14 Writers Imprisoned for Their Work
Honoring the prisoners of conscience who push back against censorship and fight for literary freedom
Writing is dangerous. Novels, social media, poetry, lyrics, journalism, and blogs are dangerous—because when one person speaks, others might just listen.
In honor of censorship’s dedicated efforts to keep innocent minds pure, Banned Books Week closes out September by spreading awareness of literature that no one under any circumstances should ever read. Don’t look up the 10 most challenged books of 2017, their accolades, or their reviews on the top of best sellers list. Don’t discuss their philosophical or sociological implications in your book groups. Don’t read and broaden your awareness of the world. Just remember ignorance is strength and paper burns at 451 degrees.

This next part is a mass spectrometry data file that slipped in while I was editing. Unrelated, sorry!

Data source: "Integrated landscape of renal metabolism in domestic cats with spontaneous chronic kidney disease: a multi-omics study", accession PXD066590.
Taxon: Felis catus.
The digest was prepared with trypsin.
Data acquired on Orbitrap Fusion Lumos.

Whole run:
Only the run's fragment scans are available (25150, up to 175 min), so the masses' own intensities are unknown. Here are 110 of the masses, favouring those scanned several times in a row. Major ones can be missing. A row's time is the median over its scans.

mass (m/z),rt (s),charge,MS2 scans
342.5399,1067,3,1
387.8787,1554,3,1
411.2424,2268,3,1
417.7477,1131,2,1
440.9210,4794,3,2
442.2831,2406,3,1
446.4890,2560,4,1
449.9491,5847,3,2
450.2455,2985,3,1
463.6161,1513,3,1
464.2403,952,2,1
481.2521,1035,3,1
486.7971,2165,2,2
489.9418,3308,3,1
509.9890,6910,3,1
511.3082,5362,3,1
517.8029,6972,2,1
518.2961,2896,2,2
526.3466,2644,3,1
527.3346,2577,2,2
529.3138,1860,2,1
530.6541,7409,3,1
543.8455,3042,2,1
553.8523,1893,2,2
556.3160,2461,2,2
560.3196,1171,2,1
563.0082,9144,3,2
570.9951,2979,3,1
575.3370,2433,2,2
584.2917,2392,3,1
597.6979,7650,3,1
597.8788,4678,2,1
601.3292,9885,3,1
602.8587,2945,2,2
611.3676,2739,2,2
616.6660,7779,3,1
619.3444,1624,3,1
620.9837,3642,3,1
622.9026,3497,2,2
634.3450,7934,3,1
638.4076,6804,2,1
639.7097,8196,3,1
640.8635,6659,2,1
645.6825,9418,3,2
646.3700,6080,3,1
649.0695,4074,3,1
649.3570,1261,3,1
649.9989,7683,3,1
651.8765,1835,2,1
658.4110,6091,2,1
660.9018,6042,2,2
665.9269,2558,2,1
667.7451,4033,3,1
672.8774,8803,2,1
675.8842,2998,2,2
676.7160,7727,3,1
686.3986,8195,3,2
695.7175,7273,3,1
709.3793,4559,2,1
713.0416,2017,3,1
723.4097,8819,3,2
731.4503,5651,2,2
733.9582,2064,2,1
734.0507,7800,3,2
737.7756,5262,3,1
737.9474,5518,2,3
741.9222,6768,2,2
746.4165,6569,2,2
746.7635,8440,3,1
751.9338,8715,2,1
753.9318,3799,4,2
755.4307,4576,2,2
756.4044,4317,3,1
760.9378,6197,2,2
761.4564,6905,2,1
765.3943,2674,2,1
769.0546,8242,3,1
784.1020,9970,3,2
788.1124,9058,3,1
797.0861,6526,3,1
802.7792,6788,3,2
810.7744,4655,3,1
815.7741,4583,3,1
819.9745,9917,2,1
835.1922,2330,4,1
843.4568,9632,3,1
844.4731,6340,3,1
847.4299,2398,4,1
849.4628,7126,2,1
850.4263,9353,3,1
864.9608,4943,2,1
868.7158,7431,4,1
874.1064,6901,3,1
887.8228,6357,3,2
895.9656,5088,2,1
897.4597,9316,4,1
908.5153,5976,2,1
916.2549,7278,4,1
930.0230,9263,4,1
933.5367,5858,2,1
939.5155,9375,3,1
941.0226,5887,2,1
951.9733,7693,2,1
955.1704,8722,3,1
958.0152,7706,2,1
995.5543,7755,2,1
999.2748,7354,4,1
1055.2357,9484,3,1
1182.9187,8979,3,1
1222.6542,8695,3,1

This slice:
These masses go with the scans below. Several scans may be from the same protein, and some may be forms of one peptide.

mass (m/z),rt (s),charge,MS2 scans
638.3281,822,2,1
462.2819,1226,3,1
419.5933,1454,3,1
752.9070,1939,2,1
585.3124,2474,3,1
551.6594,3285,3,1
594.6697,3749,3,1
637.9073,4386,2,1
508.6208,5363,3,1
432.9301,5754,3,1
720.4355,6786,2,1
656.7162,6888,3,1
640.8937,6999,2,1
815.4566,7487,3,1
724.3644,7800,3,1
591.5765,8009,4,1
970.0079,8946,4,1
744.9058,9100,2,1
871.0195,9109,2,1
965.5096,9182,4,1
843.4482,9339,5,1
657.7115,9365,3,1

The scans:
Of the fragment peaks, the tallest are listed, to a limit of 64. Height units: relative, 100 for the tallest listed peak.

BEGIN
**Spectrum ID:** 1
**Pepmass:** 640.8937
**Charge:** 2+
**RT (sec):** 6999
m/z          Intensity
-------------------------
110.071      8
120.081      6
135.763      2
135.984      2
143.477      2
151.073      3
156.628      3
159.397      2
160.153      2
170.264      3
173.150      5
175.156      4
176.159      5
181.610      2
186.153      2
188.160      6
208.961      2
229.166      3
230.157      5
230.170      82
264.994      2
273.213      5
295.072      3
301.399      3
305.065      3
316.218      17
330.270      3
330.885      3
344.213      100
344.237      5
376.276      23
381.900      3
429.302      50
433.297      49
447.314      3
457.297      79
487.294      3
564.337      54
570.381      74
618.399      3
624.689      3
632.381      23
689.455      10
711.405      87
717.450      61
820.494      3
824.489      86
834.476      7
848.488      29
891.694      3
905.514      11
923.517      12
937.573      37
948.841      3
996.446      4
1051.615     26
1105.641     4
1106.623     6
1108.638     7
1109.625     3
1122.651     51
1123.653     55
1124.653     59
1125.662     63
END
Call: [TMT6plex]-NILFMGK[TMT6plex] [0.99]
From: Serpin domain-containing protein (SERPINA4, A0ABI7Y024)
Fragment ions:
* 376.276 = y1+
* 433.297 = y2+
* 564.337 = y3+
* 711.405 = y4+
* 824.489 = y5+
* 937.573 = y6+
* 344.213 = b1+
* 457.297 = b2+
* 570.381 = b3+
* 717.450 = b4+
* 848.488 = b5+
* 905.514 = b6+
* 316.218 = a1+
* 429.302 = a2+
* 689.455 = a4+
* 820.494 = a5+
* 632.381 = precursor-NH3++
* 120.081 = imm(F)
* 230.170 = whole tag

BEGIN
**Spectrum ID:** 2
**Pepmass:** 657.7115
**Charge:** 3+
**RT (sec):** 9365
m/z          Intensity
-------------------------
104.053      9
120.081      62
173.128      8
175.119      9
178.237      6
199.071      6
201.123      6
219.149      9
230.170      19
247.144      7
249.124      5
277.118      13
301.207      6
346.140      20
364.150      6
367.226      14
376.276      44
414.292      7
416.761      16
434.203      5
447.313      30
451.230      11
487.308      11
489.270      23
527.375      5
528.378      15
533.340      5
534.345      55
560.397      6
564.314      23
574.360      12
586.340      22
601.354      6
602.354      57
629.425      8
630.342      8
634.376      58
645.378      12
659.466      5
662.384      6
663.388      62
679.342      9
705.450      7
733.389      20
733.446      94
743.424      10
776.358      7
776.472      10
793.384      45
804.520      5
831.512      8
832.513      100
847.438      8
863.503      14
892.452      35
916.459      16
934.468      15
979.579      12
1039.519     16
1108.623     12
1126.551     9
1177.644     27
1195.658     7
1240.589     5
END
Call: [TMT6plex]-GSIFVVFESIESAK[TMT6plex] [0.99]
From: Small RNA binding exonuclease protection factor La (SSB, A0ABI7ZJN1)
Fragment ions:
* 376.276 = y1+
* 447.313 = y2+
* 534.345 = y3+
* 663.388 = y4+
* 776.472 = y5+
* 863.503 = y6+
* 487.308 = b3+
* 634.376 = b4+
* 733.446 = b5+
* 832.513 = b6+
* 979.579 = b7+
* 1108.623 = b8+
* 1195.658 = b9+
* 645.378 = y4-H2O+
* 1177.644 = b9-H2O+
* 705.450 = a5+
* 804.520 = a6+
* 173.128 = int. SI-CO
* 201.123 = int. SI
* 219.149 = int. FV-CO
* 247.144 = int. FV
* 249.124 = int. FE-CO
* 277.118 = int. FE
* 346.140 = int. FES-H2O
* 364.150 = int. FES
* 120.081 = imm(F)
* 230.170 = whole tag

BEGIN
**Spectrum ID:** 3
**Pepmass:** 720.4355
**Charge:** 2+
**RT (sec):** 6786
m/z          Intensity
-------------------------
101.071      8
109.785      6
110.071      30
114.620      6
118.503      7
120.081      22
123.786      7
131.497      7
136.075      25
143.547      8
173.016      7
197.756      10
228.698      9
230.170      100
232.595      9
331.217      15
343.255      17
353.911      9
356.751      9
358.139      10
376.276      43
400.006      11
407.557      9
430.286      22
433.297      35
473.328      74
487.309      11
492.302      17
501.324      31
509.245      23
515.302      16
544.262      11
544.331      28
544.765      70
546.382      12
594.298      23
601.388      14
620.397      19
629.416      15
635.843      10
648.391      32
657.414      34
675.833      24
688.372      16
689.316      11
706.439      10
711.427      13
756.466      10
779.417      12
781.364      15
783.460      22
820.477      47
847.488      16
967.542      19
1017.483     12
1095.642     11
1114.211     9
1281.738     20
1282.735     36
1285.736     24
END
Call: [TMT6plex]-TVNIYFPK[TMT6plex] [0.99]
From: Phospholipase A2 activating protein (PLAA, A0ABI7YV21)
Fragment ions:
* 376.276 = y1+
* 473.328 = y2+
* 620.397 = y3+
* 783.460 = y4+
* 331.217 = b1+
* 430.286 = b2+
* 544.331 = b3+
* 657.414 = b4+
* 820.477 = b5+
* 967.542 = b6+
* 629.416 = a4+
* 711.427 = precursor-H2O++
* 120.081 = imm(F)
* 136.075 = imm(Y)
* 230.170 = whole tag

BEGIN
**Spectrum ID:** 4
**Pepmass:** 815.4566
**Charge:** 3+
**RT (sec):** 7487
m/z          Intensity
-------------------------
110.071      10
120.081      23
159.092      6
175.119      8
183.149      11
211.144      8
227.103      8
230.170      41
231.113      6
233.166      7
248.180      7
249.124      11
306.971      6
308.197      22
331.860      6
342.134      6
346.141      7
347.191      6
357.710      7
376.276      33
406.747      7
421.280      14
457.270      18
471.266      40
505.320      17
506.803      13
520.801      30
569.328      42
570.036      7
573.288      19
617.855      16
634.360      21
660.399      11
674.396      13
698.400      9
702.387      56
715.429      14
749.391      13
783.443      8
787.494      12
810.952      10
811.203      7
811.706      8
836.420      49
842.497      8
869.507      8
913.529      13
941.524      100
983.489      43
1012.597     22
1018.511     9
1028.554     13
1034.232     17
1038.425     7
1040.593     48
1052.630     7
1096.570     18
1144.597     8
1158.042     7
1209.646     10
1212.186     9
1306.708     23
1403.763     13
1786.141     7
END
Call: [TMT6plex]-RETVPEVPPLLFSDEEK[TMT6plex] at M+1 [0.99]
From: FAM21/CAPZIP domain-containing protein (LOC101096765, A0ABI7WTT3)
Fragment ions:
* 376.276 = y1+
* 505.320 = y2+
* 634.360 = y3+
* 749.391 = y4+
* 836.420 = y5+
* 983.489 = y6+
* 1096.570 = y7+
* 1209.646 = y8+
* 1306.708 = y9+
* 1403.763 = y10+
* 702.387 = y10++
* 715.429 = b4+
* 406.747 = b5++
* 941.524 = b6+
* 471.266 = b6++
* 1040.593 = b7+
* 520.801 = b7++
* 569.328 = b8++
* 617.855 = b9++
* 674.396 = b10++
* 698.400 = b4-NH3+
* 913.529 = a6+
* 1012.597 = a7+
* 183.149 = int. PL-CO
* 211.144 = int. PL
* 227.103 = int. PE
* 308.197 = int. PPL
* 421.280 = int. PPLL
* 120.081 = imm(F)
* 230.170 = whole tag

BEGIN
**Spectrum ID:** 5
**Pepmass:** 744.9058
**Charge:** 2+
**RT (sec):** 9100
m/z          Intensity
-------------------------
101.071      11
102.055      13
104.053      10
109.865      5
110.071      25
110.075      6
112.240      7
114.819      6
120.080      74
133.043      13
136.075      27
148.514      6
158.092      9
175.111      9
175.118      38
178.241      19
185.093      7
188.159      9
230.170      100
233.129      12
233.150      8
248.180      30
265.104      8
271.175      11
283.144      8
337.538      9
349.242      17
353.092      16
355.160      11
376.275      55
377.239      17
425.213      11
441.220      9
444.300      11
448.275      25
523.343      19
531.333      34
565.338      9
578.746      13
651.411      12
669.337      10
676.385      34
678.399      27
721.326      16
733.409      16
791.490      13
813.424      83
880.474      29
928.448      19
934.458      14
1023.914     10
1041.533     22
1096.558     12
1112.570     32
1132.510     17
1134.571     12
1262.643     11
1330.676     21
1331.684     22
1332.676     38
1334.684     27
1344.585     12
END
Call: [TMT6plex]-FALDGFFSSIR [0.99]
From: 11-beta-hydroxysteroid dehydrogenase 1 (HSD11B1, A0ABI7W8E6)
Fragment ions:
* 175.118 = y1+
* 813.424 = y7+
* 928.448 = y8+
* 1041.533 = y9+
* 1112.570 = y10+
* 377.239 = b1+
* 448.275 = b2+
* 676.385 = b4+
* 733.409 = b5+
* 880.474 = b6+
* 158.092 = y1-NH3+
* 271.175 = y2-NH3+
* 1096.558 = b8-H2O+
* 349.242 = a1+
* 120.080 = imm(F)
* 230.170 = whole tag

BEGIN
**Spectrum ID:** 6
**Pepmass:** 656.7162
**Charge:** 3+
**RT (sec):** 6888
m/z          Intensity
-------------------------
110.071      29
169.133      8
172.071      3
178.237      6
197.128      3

Joking aside, Banned Books Week is meant to reinforce the importance of literary freedom—not just reading, but also communicating one person’s experience to countless others. Writers around the world are under fire because their work is deemed too radical or too lewd. Luckily organizations exist to stand up for these oppressed writers. PEN International’s mission is to promote writing around the world in a cross-cultural exchange of community and understanding. Founded in 1922, PEN now has over 100 centers and funds to support grants, awards, and literary festivals on a global scale. One of PEN America’s advocacy programs, Artists at Risk Connection, campaigns to support artistic freedom and provides access to resources for individuals at risk, some of whom are in prison, others under house arrest or awaiting trial.